Xi Jinping set to pass last hurdle in bid for power to reshape China
In his first five years, Chinese President Xi Jinping has seized control of economic policy, reasserted the Communist Party’s authority and sidelined potential rivals in an unprecedented anti-corruption campaign. Now, he’s set to make the Xi era permanent
Beijing/Singapore: In his first five years, Chinese President Xi Jinping has seized control of economic policy, reasserted the Communist Party’s authority and sidelined potential rivals in an unprecedented anti-corruption campaign.
Now, he’s set to make the Xi era permanent.
In a two-week session starting Monday, China’s rubber-stamp parliament is expected to enact sweeping legislative changes that would allow Xi to rule indefinitely and give him greater control over the levers of money and power. The agenda includes repealing presidential term limits, creating a powerful new agency to police officials and possibly approving the biggest regulatory overhaul of the $43 trillion finance-and-insurance sector in 15 years.
Xi is also reportedly planning to use the annual meeting of the 3,000-member National People’s Congress to install allies in key government posts, including the vice presidency, the central bank governorship and dozens of minister-level positions. It’s unclear when exactly specific decisions will be announced.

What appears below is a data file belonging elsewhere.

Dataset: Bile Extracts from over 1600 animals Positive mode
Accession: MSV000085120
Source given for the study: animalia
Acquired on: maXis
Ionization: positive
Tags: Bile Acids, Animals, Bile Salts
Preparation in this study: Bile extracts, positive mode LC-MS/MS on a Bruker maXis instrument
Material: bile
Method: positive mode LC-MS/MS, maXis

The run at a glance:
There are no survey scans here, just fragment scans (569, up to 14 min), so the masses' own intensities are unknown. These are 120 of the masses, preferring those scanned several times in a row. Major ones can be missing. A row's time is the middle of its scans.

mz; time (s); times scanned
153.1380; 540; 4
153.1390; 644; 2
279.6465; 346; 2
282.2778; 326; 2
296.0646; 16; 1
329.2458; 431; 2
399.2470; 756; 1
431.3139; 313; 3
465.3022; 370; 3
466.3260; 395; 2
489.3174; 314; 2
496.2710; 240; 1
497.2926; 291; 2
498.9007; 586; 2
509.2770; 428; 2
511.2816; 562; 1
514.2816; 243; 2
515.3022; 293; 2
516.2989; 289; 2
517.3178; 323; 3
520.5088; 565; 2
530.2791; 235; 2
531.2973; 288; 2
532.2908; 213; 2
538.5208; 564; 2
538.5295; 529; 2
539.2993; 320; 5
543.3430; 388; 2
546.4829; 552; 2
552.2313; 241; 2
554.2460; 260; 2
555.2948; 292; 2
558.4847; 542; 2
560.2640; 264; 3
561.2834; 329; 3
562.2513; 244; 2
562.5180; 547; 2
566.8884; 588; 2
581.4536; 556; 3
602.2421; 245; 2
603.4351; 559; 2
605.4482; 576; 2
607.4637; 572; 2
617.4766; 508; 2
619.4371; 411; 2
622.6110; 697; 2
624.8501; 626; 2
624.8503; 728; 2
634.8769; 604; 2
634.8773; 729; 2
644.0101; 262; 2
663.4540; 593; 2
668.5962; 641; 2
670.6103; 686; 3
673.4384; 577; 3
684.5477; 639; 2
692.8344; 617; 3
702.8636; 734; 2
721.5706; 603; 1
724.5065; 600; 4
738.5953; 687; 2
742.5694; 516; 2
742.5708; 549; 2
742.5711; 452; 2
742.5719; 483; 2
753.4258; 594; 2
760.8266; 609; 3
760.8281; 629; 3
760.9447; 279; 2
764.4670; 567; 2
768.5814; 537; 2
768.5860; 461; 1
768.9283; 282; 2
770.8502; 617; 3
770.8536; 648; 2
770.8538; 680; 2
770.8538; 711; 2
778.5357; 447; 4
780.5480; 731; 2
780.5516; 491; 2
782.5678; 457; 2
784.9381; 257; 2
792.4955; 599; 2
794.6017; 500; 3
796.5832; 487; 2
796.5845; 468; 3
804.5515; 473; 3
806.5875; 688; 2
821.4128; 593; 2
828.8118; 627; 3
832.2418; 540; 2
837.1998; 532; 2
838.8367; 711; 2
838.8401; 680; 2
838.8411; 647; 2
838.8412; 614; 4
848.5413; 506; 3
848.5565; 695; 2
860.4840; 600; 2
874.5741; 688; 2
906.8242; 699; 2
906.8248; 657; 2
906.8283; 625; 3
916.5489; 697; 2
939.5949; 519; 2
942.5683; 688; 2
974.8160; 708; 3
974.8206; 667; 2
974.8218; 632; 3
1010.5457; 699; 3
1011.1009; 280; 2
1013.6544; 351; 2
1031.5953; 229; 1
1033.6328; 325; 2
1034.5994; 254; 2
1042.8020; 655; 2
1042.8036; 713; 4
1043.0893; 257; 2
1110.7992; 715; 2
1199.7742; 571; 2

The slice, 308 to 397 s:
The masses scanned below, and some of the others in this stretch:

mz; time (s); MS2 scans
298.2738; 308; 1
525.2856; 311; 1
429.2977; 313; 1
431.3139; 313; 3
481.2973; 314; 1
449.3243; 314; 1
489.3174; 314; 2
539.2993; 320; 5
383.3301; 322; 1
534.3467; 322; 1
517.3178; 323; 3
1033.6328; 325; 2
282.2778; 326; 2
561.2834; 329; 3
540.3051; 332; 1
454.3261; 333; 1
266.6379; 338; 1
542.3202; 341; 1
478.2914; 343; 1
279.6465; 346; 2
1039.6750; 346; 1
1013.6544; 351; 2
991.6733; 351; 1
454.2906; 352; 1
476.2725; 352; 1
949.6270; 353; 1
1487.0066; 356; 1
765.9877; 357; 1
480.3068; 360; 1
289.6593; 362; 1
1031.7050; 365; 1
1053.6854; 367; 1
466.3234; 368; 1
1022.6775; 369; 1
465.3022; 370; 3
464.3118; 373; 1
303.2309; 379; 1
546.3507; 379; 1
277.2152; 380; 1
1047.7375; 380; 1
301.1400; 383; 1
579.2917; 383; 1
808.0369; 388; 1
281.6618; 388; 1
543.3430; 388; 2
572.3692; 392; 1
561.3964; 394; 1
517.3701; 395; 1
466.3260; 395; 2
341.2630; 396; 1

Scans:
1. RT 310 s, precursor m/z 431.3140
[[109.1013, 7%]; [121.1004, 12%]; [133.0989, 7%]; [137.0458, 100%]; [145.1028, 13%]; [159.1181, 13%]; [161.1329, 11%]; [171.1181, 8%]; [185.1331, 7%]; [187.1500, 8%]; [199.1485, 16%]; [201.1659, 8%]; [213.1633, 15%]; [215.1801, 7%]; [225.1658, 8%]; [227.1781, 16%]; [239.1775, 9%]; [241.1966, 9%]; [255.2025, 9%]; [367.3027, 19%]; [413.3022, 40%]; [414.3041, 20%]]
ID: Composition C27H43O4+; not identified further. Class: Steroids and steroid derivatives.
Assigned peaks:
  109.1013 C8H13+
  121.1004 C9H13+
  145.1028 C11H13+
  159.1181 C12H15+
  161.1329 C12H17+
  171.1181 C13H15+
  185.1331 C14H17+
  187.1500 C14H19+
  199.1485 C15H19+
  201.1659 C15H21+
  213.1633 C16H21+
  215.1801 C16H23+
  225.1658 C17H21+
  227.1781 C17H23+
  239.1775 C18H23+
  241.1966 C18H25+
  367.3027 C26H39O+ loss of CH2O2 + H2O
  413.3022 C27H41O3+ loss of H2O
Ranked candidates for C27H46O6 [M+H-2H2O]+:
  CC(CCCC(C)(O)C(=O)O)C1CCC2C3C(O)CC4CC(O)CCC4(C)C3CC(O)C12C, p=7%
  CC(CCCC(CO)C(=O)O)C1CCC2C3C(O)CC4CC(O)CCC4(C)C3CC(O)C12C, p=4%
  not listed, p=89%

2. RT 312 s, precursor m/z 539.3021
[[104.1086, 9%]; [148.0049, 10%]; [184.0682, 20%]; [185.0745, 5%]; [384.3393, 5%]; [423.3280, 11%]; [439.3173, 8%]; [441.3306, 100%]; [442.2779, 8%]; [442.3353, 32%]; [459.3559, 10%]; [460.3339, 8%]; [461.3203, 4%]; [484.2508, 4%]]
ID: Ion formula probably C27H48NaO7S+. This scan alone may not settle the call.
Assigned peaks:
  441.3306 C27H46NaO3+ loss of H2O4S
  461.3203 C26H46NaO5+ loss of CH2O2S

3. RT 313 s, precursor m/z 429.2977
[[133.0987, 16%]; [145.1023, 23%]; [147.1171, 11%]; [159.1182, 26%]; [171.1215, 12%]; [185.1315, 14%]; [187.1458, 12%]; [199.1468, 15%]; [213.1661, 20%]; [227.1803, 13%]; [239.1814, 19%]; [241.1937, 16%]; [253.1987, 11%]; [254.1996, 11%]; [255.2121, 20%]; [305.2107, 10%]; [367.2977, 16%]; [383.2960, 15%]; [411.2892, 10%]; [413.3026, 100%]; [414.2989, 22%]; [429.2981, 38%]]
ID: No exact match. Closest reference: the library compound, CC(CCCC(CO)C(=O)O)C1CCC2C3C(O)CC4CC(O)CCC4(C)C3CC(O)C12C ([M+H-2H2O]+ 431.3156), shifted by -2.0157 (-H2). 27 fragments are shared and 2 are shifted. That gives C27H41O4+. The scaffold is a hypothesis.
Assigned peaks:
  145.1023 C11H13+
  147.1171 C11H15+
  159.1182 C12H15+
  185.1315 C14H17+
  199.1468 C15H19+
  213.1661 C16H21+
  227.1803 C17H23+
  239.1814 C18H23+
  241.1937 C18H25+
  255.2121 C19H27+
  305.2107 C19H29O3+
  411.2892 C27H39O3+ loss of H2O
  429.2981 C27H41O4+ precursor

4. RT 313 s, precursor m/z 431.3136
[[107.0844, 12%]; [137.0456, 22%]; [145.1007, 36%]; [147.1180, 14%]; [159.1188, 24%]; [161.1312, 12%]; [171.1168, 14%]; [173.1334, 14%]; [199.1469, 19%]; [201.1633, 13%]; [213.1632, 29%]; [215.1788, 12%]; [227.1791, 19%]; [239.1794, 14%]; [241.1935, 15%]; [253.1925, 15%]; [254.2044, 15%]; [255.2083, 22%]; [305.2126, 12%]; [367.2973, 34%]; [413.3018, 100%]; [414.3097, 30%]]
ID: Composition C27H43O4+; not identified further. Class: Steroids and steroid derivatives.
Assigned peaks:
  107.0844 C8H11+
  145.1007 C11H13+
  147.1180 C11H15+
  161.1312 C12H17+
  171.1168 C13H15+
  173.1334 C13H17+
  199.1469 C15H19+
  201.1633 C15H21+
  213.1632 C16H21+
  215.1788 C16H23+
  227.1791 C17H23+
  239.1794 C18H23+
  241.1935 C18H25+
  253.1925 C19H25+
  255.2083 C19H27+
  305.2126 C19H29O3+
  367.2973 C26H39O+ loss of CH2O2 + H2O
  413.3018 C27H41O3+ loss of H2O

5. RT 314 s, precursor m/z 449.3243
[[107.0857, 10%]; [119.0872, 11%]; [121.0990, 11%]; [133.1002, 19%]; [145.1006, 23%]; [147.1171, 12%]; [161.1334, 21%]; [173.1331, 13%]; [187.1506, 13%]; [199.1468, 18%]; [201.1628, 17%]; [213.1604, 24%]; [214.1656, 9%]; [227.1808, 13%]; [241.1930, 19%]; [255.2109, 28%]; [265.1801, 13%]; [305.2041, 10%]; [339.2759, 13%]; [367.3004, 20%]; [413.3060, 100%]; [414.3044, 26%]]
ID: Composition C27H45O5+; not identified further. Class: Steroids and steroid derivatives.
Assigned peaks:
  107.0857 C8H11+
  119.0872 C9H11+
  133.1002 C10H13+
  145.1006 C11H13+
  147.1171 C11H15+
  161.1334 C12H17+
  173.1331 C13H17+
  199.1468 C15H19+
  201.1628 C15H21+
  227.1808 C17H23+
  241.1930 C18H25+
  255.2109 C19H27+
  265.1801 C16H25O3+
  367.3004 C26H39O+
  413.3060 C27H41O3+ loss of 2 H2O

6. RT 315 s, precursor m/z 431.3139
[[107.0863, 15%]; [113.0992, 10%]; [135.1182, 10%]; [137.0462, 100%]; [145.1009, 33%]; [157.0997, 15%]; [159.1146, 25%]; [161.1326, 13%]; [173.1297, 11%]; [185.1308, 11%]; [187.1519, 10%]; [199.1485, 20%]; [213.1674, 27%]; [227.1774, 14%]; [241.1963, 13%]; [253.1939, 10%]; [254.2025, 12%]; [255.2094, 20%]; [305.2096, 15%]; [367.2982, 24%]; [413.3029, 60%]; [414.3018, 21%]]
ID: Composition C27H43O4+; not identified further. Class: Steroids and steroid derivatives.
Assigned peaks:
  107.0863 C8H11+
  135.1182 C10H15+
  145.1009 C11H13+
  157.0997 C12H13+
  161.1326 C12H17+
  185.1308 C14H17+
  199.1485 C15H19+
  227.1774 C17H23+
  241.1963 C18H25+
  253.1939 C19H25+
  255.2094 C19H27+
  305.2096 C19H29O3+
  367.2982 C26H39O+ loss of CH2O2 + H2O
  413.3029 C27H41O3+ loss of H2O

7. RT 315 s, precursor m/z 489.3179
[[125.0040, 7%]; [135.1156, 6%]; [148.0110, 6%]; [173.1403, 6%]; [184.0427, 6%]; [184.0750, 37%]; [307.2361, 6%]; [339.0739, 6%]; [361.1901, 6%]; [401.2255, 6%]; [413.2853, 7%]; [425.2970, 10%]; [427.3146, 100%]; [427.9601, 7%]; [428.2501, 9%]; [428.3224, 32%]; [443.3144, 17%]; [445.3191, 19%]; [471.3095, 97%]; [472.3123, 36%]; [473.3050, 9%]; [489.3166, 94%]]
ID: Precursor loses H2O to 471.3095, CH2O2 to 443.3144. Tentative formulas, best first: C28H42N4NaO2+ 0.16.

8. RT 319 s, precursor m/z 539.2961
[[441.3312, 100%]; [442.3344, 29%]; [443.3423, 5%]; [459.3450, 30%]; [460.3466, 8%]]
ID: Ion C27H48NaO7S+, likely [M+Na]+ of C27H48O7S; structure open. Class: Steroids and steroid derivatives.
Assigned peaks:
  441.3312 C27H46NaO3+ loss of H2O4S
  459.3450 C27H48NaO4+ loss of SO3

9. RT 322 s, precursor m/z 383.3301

As the undisputed ruler of one-fifth of humanity, Xi is arguably the world’s most powerful leader. US President Donald Trump is battling investigations, Germany’s Angela Merkel is nursing a fragile coalition and Russia’s Vladimir Putin is struggling under sanctions. Xi, meanwhile, laid out a 30-year plan in October for a “New Era” that completes China’s restoration among the world’s great powers.
“The others are managing countries for a while—he’s trying to build a new one,” said Andrew Gilholm, a director at the consulting firm Control Risks. “He’s got vastly more freedom of action than Trump and Merkel, a vastly stronger economy than Putin, but also probably a more daunting job than any of them—higher expectations.”
The changes are so sweeping they might be seen as a turning point, Gilholm said, with Xi “remaking the party-state with himself at the center.”
The changes leave Xi with sole responsibility for China’s $12 trillion economy, mounting debt pile, more aspirational middle class and growing overseas interests. He’s attempting to become a developed economy without loosening political control, staking the party’s legitimacy on its ability to make China rich and strong.
While Xi’s new power might provide reassurance to investors who believe that bureaucratic resistance has slowed his reform agenda, risks could mount over time. Centralized control by one man could become a problem should his health fail or subordinates hesitate to question bad decisions from the top.
Since coming to power five years ago, Xi has renewed emphasis on Communist Party orthodoxy and launched intense campaigns to reign in corruption and dissent. A plan to repeal the president’s two term-limit—announced Sunday by the party’s Central Committee—represents a formal break from succession practices set up by reformer Deng Xiaoping to establish growth and stability after Mao Zedong’s turbulent tenure.